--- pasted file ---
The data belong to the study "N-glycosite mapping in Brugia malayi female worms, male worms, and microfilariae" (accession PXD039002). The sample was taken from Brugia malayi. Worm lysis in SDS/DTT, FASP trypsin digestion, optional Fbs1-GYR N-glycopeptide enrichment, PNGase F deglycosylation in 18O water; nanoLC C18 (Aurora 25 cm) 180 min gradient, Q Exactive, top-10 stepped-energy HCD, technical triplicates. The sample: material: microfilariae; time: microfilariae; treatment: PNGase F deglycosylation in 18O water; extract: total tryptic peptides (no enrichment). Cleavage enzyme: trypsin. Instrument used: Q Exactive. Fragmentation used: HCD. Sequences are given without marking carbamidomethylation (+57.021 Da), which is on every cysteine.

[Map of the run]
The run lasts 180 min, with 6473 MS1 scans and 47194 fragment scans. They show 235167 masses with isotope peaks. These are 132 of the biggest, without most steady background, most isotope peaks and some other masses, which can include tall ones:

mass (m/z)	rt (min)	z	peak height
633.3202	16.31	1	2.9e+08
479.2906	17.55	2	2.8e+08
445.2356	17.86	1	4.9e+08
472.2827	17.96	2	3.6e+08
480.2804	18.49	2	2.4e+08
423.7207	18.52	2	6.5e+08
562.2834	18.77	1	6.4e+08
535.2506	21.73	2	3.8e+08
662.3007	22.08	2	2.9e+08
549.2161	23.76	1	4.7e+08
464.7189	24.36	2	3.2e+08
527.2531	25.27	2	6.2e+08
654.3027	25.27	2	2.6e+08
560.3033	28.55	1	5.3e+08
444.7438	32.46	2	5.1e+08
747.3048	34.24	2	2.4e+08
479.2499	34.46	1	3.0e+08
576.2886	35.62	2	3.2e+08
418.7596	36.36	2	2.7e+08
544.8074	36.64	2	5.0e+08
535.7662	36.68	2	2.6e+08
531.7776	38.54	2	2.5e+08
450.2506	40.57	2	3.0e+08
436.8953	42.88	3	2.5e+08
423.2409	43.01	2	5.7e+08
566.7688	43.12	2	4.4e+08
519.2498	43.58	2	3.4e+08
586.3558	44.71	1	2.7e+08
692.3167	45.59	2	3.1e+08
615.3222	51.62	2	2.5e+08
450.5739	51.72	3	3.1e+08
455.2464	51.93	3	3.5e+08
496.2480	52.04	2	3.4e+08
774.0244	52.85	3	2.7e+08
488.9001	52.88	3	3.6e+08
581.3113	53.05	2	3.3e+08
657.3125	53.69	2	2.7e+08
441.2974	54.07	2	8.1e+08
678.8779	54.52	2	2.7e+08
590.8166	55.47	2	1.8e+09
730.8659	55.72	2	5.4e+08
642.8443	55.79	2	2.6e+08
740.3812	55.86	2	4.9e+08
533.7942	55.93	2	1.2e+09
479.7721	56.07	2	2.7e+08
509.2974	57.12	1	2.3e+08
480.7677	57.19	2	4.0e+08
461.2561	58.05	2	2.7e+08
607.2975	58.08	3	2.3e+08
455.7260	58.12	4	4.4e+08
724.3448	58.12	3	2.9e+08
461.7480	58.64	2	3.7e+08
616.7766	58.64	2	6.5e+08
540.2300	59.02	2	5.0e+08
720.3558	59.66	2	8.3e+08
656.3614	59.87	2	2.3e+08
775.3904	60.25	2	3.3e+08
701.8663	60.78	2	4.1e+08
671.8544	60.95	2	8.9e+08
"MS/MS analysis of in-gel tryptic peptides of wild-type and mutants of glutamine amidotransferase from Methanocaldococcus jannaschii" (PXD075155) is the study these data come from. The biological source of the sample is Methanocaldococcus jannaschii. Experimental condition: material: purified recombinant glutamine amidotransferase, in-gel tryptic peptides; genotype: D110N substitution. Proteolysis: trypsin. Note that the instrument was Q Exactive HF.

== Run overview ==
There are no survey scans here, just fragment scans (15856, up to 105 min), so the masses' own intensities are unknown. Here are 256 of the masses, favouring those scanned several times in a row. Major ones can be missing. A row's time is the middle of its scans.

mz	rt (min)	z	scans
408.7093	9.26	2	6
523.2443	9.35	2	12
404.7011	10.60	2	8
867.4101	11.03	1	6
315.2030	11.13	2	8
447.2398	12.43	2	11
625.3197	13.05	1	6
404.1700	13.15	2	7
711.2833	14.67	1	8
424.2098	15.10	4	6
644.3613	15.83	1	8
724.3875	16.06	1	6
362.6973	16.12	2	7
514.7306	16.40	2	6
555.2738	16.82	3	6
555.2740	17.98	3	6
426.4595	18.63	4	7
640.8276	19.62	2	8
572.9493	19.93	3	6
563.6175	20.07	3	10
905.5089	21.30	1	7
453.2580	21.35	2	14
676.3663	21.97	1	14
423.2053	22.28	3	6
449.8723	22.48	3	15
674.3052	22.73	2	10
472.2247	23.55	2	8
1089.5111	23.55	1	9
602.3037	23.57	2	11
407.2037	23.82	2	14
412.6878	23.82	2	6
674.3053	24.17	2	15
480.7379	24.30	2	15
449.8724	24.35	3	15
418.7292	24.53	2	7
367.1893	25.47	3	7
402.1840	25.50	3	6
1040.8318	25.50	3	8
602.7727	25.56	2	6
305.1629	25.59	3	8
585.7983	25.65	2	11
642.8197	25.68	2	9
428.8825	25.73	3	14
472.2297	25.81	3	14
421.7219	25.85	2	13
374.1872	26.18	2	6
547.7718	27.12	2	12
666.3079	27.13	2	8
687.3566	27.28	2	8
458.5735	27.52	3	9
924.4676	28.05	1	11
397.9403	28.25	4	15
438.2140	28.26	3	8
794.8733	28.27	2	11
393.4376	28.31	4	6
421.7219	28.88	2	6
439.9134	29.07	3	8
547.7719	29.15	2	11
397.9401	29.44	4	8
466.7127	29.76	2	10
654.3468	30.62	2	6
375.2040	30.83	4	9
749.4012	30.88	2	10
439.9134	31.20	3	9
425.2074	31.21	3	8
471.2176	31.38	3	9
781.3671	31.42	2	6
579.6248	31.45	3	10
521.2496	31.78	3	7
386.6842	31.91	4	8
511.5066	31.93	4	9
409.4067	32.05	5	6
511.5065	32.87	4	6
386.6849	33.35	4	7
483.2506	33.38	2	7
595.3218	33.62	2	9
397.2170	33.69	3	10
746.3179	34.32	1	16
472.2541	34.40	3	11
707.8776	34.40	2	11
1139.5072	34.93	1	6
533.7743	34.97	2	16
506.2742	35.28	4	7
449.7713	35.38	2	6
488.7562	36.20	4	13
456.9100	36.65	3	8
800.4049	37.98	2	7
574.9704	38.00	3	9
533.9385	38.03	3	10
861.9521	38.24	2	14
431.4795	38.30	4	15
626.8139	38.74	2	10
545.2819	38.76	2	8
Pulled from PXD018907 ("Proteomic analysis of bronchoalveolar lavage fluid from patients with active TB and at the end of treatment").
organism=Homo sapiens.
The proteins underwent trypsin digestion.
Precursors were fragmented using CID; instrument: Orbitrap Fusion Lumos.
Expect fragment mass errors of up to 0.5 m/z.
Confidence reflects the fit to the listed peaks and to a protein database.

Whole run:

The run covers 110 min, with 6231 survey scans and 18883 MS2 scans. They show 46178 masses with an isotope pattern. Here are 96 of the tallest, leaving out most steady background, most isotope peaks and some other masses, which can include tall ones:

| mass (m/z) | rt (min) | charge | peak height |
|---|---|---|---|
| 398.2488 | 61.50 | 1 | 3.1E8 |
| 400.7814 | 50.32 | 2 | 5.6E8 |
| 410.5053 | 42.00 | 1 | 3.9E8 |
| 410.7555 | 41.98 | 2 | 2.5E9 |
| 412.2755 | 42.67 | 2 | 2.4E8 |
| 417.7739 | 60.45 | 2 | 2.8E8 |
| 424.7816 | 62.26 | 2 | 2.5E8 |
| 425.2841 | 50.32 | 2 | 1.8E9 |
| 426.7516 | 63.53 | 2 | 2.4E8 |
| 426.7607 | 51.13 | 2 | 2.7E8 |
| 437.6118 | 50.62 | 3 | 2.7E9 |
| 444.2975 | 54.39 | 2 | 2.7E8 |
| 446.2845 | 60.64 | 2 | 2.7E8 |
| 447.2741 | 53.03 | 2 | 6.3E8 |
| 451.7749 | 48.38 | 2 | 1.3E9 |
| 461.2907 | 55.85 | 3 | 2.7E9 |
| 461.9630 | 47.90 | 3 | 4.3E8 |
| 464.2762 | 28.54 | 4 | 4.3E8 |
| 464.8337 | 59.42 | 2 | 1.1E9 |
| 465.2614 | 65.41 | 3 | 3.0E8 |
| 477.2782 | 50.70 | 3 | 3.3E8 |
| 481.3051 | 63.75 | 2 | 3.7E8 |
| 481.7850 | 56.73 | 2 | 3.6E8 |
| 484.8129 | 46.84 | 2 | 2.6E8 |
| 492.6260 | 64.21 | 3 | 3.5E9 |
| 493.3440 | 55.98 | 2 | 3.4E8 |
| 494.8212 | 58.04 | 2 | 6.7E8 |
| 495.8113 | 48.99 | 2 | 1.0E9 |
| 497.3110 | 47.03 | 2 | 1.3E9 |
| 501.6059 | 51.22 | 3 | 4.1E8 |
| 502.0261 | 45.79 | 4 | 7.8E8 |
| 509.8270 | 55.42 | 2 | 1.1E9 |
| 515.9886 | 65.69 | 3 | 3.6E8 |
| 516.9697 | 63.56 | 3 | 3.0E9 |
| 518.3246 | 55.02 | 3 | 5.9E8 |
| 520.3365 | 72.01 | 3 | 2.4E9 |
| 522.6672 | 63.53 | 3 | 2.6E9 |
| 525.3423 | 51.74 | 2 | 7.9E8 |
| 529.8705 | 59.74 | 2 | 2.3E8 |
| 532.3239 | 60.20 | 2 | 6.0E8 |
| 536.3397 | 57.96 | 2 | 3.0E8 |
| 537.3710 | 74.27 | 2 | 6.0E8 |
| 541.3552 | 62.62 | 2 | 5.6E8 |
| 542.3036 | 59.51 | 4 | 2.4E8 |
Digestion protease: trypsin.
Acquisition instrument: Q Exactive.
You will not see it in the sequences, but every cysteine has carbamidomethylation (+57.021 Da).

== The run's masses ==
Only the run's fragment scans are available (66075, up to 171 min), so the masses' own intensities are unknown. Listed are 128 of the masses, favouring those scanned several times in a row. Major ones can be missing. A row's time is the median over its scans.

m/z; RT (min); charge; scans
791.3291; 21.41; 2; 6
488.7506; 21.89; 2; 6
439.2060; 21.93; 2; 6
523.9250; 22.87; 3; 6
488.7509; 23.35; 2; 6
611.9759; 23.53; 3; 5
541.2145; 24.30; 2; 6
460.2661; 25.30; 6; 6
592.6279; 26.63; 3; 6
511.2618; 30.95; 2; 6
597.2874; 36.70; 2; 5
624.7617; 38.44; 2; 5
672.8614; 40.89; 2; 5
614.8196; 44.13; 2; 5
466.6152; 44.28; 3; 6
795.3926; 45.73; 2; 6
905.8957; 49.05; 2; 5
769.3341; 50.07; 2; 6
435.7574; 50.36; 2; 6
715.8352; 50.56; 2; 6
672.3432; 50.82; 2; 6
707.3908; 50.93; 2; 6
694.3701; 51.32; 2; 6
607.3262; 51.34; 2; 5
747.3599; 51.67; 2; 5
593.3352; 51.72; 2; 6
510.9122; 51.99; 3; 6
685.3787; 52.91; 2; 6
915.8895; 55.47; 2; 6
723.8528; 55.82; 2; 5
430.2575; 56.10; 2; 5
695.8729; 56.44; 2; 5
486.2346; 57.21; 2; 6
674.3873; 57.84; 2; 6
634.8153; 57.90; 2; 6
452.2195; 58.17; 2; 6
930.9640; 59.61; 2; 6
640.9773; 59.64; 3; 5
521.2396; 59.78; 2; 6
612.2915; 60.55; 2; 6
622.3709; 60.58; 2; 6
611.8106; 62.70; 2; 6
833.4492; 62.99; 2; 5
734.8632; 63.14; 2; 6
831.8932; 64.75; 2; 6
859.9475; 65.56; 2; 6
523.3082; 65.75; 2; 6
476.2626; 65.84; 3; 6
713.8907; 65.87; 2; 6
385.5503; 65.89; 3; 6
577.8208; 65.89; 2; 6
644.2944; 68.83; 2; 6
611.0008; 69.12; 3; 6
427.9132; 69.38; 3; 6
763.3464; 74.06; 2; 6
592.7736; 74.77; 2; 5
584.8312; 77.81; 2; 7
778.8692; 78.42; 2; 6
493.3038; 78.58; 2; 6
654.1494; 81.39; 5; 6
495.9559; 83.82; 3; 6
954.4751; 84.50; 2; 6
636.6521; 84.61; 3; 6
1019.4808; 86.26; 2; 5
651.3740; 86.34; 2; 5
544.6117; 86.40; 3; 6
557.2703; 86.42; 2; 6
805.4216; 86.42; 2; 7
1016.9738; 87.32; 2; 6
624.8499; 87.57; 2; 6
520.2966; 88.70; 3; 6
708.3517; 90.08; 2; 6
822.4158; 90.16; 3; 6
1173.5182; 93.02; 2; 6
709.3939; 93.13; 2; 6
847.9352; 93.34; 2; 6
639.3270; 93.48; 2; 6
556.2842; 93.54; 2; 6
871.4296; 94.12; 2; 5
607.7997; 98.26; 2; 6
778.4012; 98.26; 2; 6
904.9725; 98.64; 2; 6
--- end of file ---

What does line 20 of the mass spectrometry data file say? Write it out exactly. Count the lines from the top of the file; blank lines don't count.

747.3048	34.24	2	2.4e+08